The percentage of housing units in Nogales, Santa Cruz County, Arizona which are owned by the occupant = 50.79%. A housing unit is a house, apartment, mobile home, or room occupied as separate living quarters. The average age of homes = 33 years with median home cost = $104,940 and home appreciation of 1.04%. This is the value of the years most recent home sales data. Its important to note that this is not the average (or arithmetic mean). The median home price is the middle value when you arrange all the sales prices of homes from lowest to highest. This is a better indicator than the average, because the median is not changed as much by a few unusually high or low values. The property tax rate of $8.06 shown here is the rate per $1,000 of home value. If for simplification for example the tax rate is $14.00 and the home value is $250,000, the property tax would be $14.00 x ($250,000/1000), or $3500. This is the 'effective' tax rate.


The local school district spends $4,850 per student. There are 18.4 students for each teacher in the school, 229 students for each Librarian and 494 students for each Counselor. 3.00% of the area’s population over the age of 25 with an Associate Degree or other 2-year college degree, 6.06% with a master’s degree, Ph.D. or other advanced college degree and 3.97% with high school diplomas or high school equivalency degrees (GEDs).

  • Nogales's population in Santa Cruz County, Arizona of 1,761 residents in 1900 has increased 11,23-fold to 19,770 residents after 120 years, according to the official 2020 census.

    Approximately 53.70% female residents and 46.30% male residents live in Nogales, Santa Cruz County, Arizona.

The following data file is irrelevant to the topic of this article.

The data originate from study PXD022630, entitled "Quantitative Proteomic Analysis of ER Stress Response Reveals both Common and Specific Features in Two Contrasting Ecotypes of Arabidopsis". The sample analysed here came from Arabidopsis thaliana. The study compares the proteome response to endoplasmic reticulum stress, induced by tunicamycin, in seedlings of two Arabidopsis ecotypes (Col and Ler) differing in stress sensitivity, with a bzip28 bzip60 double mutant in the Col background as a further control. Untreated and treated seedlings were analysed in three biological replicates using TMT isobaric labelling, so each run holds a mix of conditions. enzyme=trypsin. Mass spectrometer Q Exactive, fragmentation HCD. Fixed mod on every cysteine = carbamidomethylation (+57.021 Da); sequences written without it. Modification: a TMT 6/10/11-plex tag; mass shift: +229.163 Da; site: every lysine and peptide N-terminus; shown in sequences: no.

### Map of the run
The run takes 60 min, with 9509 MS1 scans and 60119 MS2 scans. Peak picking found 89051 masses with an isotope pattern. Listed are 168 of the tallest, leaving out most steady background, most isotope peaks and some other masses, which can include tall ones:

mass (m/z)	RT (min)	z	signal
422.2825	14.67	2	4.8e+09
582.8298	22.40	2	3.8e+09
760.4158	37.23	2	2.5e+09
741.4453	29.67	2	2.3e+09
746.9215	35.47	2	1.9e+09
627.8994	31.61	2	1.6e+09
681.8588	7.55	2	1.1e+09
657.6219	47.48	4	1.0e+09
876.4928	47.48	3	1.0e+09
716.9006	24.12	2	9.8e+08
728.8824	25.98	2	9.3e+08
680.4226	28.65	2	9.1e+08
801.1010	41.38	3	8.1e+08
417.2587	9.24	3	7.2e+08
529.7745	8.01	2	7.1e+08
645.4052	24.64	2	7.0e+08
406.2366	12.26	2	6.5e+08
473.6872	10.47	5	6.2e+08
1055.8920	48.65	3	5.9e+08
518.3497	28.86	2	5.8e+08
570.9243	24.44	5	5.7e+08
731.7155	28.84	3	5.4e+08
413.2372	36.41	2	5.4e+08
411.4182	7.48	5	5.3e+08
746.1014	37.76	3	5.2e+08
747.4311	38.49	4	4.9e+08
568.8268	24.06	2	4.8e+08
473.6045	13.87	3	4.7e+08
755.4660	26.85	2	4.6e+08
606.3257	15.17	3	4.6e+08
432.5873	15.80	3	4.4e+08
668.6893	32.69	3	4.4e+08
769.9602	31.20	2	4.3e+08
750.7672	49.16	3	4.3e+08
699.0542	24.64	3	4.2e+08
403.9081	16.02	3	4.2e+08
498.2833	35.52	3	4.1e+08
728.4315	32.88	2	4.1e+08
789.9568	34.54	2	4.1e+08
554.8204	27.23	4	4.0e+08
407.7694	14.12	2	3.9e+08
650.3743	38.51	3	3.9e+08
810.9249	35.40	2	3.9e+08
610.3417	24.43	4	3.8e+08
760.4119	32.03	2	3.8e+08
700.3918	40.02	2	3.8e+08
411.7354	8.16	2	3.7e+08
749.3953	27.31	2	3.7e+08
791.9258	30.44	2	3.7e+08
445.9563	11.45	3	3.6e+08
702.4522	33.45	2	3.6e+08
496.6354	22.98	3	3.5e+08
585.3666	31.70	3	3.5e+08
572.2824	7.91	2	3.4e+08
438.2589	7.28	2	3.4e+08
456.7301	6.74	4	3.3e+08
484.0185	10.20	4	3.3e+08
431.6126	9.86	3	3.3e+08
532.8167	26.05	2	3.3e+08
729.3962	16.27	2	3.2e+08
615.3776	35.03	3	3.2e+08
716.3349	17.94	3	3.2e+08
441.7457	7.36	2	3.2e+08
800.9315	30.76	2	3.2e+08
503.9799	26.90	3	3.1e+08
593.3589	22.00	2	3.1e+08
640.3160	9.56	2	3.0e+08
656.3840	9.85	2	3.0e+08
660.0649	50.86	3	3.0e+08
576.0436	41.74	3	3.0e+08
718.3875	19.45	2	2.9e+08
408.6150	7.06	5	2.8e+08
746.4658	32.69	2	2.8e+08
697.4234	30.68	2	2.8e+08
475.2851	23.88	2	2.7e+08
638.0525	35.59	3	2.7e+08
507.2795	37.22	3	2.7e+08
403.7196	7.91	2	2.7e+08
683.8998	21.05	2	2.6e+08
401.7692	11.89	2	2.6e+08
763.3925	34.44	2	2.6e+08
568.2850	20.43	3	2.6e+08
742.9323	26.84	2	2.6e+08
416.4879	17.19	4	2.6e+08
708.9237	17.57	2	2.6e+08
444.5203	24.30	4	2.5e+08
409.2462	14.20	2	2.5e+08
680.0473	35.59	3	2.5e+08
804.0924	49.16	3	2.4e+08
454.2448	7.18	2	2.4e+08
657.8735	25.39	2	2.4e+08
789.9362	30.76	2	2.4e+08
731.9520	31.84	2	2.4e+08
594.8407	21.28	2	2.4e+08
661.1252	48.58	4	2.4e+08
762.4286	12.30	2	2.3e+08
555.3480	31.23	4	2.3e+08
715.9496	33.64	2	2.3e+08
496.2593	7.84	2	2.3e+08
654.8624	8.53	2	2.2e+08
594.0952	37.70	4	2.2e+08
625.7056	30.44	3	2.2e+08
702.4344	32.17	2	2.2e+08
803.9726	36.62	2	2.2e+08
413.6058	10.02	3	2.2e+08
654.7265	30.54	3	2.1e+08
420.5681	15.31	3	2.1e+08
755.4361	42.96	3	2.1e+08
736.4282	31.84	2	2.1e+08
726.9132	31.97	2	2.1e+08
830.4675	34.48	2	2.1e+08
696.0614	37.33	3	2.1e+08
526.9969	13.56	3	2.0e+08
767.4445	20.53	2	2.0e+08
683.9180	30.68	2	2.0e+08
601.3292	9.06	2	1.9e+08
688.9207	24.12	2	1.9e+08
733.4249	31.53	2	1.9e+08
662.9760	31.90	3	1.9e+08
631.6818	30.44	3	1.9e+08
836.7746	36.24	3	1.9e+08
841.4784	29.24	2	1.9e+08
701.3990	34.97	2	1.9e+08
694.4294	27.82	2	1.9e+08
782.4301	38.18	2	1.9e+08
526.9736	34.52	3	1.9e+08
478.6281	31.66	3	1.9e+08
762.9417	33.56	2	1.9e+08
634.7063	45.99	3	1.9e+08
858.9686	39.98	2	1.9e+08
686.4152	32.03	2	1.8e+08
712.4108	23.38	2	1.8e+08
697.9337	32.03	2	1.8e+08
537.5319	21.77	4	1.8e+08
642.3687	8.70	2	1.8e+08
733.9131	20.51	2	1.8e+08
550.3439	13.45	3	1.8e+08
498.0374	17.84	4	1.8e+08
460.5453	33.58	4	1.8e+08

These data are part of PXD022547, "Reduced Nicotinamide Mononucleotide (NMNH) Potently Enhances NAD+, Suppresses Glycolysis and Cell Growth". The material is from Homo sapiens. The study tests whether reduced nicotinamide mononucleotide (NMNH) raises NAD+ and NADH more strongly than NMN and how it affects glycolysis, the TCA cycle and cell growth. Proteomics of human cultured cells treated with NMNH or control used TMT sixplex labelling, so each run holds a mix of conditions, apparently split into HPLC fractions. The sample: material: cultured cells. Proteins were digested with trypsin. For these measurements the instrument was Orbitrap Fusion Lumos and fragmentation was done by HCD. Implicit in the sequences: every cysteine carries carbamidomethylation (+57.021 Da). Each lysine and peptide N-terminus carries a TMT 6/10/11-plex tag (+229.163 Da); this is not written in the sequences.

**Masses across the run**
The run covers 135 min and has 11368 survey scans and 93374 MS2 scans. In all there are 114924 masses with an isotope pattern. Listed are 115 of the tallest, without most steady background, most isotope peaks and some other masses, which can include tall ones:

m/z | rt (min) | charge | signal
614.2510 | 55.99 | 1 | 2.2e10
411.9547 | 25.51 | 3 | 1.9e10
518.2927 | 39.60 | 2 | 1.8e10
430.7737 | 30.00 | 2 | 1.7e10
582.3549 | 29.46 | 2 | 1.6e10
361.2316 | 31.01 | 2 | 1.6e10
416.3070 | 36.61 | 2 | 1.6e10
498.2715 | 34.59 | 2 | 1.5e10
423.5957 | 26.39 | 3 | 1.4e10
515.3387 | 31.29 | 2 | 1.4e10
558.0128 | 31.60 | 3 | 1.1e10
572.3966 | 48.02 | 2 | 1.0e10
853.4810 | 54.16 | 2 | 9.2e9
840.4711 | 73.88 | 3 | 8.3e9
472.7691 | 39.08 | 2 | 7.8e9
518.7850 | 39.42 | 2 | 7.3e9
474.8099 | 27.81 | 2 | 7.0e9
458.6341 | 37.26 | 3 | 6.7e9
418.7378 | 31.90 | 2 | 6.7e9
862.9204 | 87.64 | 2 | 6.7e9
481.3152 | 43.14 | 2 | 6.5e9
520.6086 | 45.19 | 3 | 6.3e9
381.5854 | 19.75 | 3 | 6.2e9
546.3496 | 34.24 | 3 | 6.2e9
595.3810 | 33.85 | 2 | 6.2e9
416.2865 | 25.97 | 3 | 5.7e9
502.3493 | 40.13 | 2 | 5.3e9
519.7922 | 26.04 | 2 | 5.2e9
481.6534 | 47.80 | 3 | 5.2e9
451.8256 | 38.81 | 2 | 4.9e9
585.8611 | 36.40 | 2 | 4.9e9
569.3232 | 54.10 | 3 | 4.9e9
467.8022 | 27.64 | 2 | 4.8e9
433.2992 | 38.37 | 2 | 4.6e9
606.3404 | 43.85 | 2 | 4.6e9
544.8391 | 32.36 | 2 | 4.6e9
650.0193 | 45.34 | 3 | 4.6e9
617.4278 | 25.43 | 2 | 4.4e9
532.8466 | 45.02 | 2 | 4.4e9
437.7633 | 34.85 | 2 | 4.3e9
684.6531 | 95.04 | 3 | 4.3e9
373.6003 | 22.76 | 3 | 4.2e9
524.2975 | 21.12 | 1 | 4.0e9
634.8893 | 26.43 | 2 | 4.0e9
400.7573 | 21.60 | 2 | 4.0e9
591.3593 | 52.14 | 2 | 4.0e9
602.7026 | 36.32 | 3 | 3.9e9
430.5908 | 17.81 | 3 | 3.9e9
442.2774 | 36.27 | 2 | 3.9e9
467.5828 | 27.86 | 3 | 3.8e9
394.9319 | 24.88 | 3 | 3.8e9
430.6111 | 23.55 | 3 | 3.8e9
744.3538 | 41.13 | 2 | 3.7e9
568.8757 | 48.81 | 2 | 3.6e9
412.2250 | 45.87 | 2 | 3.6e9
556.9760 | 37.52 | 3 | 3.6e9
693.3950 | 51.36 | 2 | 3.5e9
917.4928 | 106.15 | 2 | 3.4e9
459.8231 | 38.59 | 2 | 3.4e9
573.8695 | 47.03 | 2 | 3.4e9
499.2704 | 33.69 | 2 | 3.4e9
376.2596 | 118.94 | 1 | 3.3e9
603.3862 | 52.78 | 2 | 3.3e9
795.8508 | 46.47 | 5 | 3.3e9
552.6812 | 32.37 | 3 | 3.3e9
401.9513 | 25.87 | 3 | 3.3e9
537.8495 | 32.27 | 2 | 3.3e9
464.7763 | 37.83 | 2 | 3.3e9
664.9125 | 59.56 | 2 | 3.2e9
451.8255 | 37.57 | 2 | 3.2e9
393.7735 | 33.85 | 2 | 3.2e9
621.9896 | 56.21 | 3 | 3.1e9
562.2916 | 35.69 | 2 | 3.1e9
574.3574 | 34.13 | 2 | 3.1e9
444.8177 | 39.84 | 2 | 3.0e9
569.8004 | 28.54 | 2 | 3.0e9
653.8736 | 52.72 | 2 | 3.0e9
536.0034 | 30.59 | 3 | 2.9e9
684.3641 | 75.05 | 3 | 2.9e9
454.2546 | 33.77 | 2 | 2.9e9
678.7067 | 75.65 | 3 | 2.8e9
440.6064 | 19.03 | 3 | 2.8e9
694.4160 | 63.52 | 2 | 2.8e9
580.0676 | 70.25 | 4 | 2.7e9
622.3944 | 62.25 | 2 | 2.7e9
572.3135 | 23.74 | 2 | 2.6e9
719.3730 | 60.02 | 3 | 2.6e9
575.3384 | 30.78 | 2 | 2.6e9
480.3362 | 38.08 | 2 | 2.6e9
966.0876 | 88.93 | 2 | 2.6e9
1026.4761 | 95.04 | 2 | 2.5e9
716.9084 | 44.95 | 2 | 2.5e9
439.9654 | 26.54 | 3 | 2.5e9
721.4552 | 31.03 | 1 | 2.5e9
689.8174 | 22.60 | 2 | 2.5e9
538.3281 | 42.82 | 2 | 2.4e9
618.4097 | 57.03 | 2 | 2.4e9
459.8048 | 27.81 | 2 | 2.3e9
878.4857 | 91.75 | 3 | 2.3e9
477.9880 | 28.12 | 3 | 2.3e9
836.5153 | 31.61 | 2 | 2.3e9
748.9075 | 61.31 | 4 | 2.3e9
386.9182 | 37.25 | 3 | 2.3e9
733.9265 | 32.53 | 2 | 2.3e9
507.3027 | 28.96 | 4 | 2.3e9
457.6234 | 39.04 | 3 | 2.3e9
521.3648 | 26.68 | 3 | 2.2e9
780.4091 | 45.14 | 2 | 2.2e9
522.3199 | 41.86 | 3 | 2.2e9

As of 2020 in Nogales, Santa Cruz County, Arizona are married and the remaining 41.68% are single population.

  • 17.8 minutes is the average time that residents in Nogales require for a one-way commute to work. A long commute can have different effects on health. A Gallup poll in the US found that in terms of mental health, long haul commuters are up to 12 percent more likely to experience worry, and ten percent less likely to feel well rested. The Gallup poll also found that of people who commute 61­–90 minutes each day, a whopping one third complained of neck and back pain, compared to less than a quarter of people who only spend ten minutes getting to work.

    73.82% of the working population which commute to work alone in their car, 16.79% of the working population which commutes to work in a carpool, 1.61% of the population that commutes using mass transit, including bus, light rail, subway, and ferry. 2.16% of the population that has their home as their principal place of work.

  • Of the total residential buildings in Nogales, Santa Cruz County, Arizona, 50.79% are owner-occupied homes, another 36.02% are rented apartments, and the remaining 13.19% are vacant.

  • The 64.54% of the population in Nogales, Santa Cruz County, Arizona who identify themselves as belonging to a religion are distributed among the following most diverse religions.